More than two weeks after the Honduran military blocked his jet at the Tegucigalpa airport, deposed President Manuel Zelaya made a second attempt to return to the country July 24—sparking another confrontation between his supporters and security forces. This time, he approached by land from Nicaragua, in a motorcade that that included journalists, political supporters and the foreign minister of Venezuela, as well as an escort of Nicaraguan police. At the Honduran border post of Las Manos, a thick line of soldiers held back hundreds of Zelaya supporters chanting “Viva Mel!”
Zelaya supporters defy curfew, roadblocks
The 400 or so protesters who made it to the border were those who evaded or pushed past a military checkpoint established some six miles into Honduran territory, where a much larger crowd gathered and demanded their right to pass. Soldiers fired tear gas in an effort to disperse the crowd. Those who made it through in the chaos marched to the border chanting “We are not afraid!”
At a morning press conference in the northern Nicaraguan town of Estelí, Zelaya pledged to “return peacefully to Honduras… We come with a white flag of peace to proclaim the reconciliation of the Honduran people.”
But the Los Angeles Times reports that officials in Washington urged Zelaya to postpone his attempt to return, in order to avoid bloodshed. The LA Times also quoted Honduran National Police Chief Manuel Escoto, who said that Zelaya would be arrested if he stepped on Honduran soil. He said the entire police force had been deployed across the country, with roadblocks and searches being carried out in the border region. Aasked about fears for Zelaya’s life, Escoto said: “We will respect his physical integrity.”
But military spokesman Ramiro Archaga told AFP the armed forces could not guarantee Zelaya’s security if he attempted to return to the country. An ominous official statement from the armed forces said: “We cannot be responsible for the security of persons who foment generalized violence in the country. They are subject to be attacked, including by their own followers with the aim of turning them into martyrs.”
A daytime has been imposed in the border zone, with all residents ordered to stay indoors from noon on Friday the 24th until 6 AM the next morning. The rest of the country remains under a midnight-to-4:30 AM curfew.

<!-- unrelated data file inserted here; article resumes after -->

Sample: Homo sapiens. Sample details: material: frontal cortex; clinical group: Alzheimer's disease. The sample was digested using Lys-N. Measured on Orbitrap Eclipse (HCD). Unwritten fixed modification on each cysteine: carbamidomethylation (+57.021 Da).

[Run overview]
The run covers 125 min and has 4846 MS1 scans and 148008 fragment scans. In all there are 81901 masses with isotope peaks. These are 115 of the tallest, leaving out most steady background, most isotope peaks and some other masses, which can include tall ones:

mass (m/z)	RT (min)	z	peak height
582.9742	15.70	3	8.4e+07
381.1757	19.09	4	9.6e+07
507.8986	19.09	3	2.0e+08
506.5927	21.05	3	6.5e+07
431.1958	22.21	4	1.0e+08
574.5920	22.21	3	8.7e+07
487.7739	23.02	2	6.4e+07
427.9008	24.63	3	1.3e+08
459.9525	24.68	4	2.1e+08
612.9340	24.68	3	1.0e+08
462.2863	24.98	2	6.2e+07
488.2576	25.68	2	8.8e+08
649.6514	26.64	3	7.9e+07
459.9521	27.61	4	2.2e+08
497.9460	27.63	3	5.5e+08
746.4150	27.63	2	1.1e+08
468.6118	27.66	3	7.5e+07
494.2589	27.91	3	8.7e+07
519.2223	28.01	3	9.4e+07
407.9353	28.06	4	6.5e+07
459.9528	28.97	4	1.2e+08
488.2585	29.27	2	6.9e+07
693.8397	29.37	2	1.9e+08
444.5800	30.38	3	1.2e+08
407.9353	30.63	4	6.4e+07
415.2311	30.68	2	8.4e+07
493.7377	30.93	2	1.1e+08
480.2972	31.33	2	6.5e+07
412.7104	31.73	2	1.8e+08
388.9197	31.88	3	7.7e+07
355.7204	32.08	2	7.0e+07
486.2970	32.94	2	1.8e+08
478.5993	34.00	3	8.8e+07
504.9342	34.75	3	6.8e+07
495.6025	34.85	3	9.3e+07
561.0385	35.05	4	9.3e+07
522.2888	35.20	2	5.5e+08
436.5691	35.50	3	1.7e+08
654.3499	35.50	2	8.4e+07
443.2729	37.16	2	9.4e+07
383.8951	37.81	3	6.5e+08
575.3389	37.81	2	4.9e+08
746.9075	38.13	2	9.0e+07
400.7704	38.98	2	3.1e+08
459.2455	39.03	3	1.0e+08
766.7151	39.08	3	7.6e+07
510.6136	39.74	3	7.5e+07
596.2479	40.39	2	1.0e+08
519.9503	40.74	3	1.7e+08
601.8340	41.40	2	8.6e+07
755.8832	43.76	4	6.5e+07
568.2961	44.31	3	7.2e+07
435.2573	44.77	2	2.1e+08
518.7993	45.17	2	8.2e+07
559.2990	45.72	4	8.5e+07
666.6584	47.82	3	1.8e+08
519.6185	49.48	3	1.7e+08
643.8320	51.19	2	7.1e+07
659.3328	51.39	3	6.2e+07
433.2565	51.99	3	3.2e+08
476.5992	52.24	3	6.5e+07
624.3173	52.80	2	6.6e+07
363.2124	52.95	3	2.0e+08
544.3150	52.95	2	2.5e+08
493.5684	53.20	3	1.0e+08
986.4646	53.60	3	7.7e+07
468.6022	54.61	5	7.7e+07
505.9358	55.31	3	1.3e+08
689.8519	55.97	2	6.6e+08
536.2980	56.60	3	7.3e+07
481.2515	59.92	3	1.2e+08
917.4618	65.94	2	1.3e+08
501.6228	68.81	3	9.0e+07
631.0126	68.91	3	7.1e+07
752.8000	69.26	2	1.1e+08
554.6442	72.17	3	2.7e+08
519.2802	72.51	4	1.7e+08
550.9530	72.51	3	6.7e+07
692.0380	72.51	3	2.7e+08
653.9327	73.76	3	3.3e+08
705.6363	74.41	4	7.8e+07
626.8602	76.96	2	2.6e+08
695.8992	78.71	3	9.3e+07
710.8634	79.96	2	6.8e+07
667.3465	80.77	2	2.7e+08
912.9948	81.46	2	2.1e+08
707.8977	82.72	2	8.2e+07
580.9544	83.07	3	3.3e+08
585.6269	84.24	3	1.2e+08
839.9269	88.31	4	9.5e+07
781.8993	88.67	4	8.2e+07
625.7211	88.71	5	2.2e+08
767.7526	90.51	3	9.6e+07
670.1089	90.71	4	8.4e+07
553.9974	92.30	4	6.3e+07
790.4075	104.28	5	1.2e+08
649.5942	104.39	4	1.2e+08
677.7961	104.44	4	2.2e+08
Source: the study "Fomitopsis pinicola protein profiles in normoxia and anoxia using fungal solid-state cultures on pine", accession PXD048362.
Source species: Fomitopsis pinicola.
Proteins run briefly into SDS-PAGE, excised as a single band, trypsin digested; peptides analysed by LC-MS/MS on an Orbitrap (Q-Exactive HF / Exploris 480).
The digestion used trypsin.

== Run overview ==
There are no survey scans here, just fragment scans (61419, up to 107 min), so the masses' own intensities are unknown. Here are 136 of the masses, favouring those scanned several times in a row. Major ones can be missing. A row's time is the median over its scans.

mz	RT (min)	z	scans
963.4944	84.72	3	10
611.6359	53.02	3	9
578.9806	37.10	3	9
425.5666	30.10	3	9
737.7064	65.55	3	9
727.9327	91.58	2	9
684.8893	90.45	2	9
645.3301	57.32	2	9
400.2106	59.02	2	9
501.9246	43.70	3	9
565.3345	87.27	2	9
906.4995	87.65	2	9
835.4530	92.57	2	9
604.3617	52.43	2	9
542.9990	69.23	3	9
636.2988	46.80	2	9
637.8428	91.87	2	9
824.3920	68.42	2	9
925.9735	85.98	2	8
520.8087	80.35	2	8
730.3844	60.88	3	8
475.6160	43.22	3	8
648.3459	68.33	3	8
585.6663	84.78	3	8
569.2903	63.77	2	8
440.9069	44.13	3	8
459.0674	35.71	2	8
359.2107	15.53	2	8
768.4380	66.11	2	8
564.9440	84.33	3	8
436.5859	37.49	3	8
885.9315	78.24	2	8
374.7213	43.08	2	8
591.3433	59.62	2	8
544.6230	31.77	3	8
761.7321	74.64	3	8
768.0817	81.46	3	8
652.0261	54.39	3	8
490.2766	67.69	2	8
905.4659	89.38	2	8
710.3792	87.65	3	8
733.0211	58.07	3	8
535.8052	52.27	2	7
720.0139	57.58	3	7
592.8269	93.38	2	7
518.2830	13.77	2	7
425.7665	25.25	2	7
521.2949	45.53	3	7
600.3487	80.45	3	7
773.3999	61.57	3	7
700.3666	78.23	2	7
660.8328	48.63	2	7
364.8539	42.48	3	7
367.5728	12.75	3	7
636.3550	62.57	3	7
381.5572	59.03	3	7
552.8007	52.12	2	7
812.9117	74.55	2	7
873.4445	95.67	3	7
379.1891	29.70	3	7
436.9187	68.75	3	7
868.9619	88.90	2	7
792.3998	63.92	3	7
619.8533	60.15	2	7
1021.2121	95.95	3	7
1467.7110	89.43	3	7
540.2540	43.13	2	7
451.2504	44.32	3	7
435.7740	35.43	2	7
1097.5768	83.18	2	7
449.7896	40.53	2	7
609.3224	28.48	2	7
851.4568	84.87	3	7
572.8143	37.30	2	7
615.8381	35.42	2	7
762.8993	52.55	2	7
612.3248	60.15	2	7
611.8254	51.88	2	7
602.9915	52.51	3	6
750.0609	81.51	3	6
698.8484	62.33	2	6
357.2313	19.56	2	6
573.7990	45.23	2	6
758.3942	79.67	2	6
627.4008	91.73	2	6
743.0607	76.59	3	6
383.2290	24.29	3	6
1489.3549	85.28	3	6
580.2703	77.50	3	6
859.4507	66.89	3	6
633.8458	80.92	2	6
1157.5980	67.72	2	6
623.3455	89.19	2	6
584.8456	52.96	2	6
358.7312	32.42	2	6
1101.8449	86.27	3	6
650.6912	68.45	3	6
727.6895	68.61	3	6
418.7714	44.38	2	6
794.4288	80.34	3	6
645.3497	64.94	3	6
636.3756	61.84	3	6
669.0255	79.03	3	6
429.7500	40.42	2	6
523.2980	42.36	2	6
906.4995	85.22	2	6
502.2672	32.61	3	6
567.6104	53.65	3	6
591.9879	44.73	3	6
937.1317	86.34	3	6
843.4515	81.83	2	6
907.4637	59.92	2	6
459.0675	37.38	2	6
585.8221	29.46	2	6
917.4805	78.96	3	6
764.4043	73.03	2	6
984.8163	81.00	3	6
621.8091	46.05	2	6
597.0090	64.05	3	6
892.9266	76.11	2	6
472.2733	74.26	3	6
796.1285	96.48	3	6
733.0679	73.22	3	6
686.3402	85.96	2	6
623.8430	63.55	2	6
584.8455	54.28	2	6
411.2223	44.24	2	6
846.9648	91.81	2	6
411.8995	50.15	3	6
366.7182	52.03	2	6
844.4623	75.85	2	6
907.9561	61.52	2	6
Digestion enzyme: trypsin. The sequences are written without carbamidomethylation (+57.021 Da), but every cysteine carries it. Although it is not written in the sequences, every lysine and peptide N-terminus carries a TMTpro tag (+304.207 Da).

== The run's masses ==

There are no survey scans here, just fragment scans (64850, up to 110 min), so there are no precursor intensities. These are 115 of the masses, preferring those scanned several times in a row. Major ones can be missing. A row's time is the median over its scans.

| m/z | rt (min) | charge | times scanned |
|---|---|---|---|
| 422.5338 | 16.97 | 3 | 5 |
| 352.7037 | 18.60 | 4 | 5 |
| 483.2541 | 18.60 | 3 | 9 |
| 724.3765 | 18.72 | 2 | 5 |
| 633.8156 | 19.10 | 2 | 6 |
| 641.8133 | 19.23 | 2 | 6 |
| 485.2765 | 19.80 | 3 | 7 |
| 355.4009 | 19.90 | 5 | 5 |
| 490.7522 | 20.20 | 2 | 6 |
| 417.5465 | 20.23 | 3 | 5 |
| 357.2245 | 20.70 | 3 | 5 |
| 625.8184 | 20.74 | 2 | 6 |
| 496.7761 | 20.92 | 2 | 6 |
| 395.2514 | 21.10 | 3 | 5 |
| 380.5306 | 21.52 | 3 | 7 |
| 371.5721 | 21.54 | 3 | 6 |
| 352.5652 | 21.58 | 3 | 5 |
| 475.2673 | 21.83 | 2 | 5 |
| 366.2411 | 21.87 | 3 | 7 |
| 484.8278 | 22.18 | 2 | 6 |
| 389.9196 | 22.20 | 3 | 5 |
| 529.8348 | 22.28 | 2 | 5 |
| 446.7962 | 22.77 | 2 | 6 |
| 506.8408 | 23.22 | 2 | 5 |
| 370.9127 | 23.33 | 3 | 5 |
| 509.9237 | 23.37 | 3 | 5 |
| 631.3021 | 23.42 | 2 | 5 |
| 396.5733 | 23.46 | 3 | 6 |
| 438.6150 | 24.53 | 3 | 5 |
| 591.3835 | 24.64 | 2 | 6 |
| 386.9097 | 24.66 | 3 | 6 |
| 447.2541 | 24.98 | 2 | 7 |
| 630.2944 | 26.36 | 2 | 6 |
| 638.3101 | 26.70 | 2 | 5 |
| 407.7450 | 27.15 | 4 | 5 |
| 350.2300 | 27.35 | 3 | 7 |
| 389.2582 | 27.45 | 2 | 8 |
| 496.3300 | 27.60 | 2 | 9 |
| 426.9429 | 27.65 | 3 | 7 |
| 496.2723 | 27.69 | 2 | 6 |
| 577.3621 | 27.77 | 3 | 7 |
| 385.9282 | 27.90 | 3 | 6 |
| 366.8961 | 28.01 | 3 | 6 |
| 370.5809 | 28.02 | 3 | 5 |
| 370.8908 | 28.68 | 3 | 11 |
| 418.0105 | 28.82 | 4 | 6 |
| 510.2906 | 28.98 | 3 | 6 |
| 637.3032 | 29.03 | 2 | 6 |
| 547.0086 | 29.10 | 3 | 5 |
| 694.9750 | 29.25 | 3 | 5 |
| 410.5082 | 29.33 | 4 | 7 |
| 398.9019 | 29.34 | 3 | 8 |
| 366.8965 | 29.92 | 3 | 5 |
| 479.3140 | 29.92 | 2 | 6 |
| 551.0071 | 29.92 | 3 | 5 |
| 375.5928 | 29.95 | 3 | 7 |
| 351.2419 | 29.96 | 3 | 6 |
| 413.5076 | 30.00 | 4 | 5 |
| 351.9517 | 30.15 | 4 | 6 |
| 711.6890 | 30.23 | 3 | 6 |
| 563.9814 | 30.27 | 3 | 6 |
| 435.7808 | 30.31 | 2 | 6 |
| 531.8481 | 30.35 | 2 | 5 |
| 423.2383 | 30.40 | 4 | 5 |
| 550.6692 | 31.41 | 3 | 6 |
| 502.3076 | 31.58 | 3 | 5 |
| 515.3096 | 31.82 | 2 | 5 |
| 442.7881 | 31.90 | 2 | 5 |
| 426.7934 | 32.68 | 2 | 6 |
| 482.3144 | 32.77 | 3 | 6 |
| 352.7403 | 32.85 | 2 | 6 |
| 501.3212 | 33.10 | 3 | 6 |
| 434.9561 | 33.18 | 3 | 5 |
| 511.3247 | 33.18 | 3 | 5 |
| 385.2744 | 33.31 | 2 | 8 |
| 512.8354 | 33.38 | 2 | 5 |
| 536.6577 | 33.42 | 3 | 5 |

In the end, both sides backed off a little. Zelaya did cross the border, slipping under the chain across the road that separates Nicaragua from Honduras, and exulted in the cheers of his supporters gathered there. But he proceeded no further into Honduran territory, and returned to Nicaragua after some 30 minutes. Because he stayed in the no-man’s-land along the border, the authorities did not arrest him. Zelaya said he retreated to avoid being the spark for a violent confrontation. “I am not afraid, but I also am not stupid,” he told reporters before heading back to Nicaraguan territory. (LAT, July 25; LAT, AFP, AP, Comun-Noticias, Honduras, July 24)
Protest actions keep up the pressure
On the 23rd, protesters again blocked roads throughout the country. Beginning at 8 AM, a takeover started at the Durazno police post on the Pan-American Highway just outside Tegucigalpa. Highway takeovers were also reported at the bridge to Puerto Cortes in Choloma; and near the highway exits to Comayagua and La Paz. Marches were held in Progreso, Cofradía, Santa Bárbara, Colon, Islas de la Bahía and other towns.
In Tegucigalpa, occupations were launched of several public institutions, including the Social Security administration, the National Agrarian Institute (INA), the National Electrical Energy Corporation (ENEE), the Francisco Morazán National Pedagogical University and the Telecommunications Corporation (Hondutel). The army was deployed and tanks mobilized at several locations. A confrontation between army troops and protesting workers was reported at the Hondutel building, with several protesters detained. Students also staged occupations at high schools and primary schools throughout the country. (National Front Against the Coup via Honduras Resists, July 23)
Police on strike
In an uncomfortable development for the de facto regime, more than 300 National Police agents at the Barrio Belén station of the Tegucigalpa Metropolitan command, on the northern outskirts of the capital, went on strike July 23 to protest that a wage increase they had been promised was never implemented. Congress president Alfredo Saavedra said the new budget would include salary hikes for the police and military, but there is fear the strike could spread at a time when the security forces are already overstretched. The National Police force is 10,000 strong across the country. (EFE, Comun-Noticias, July 23)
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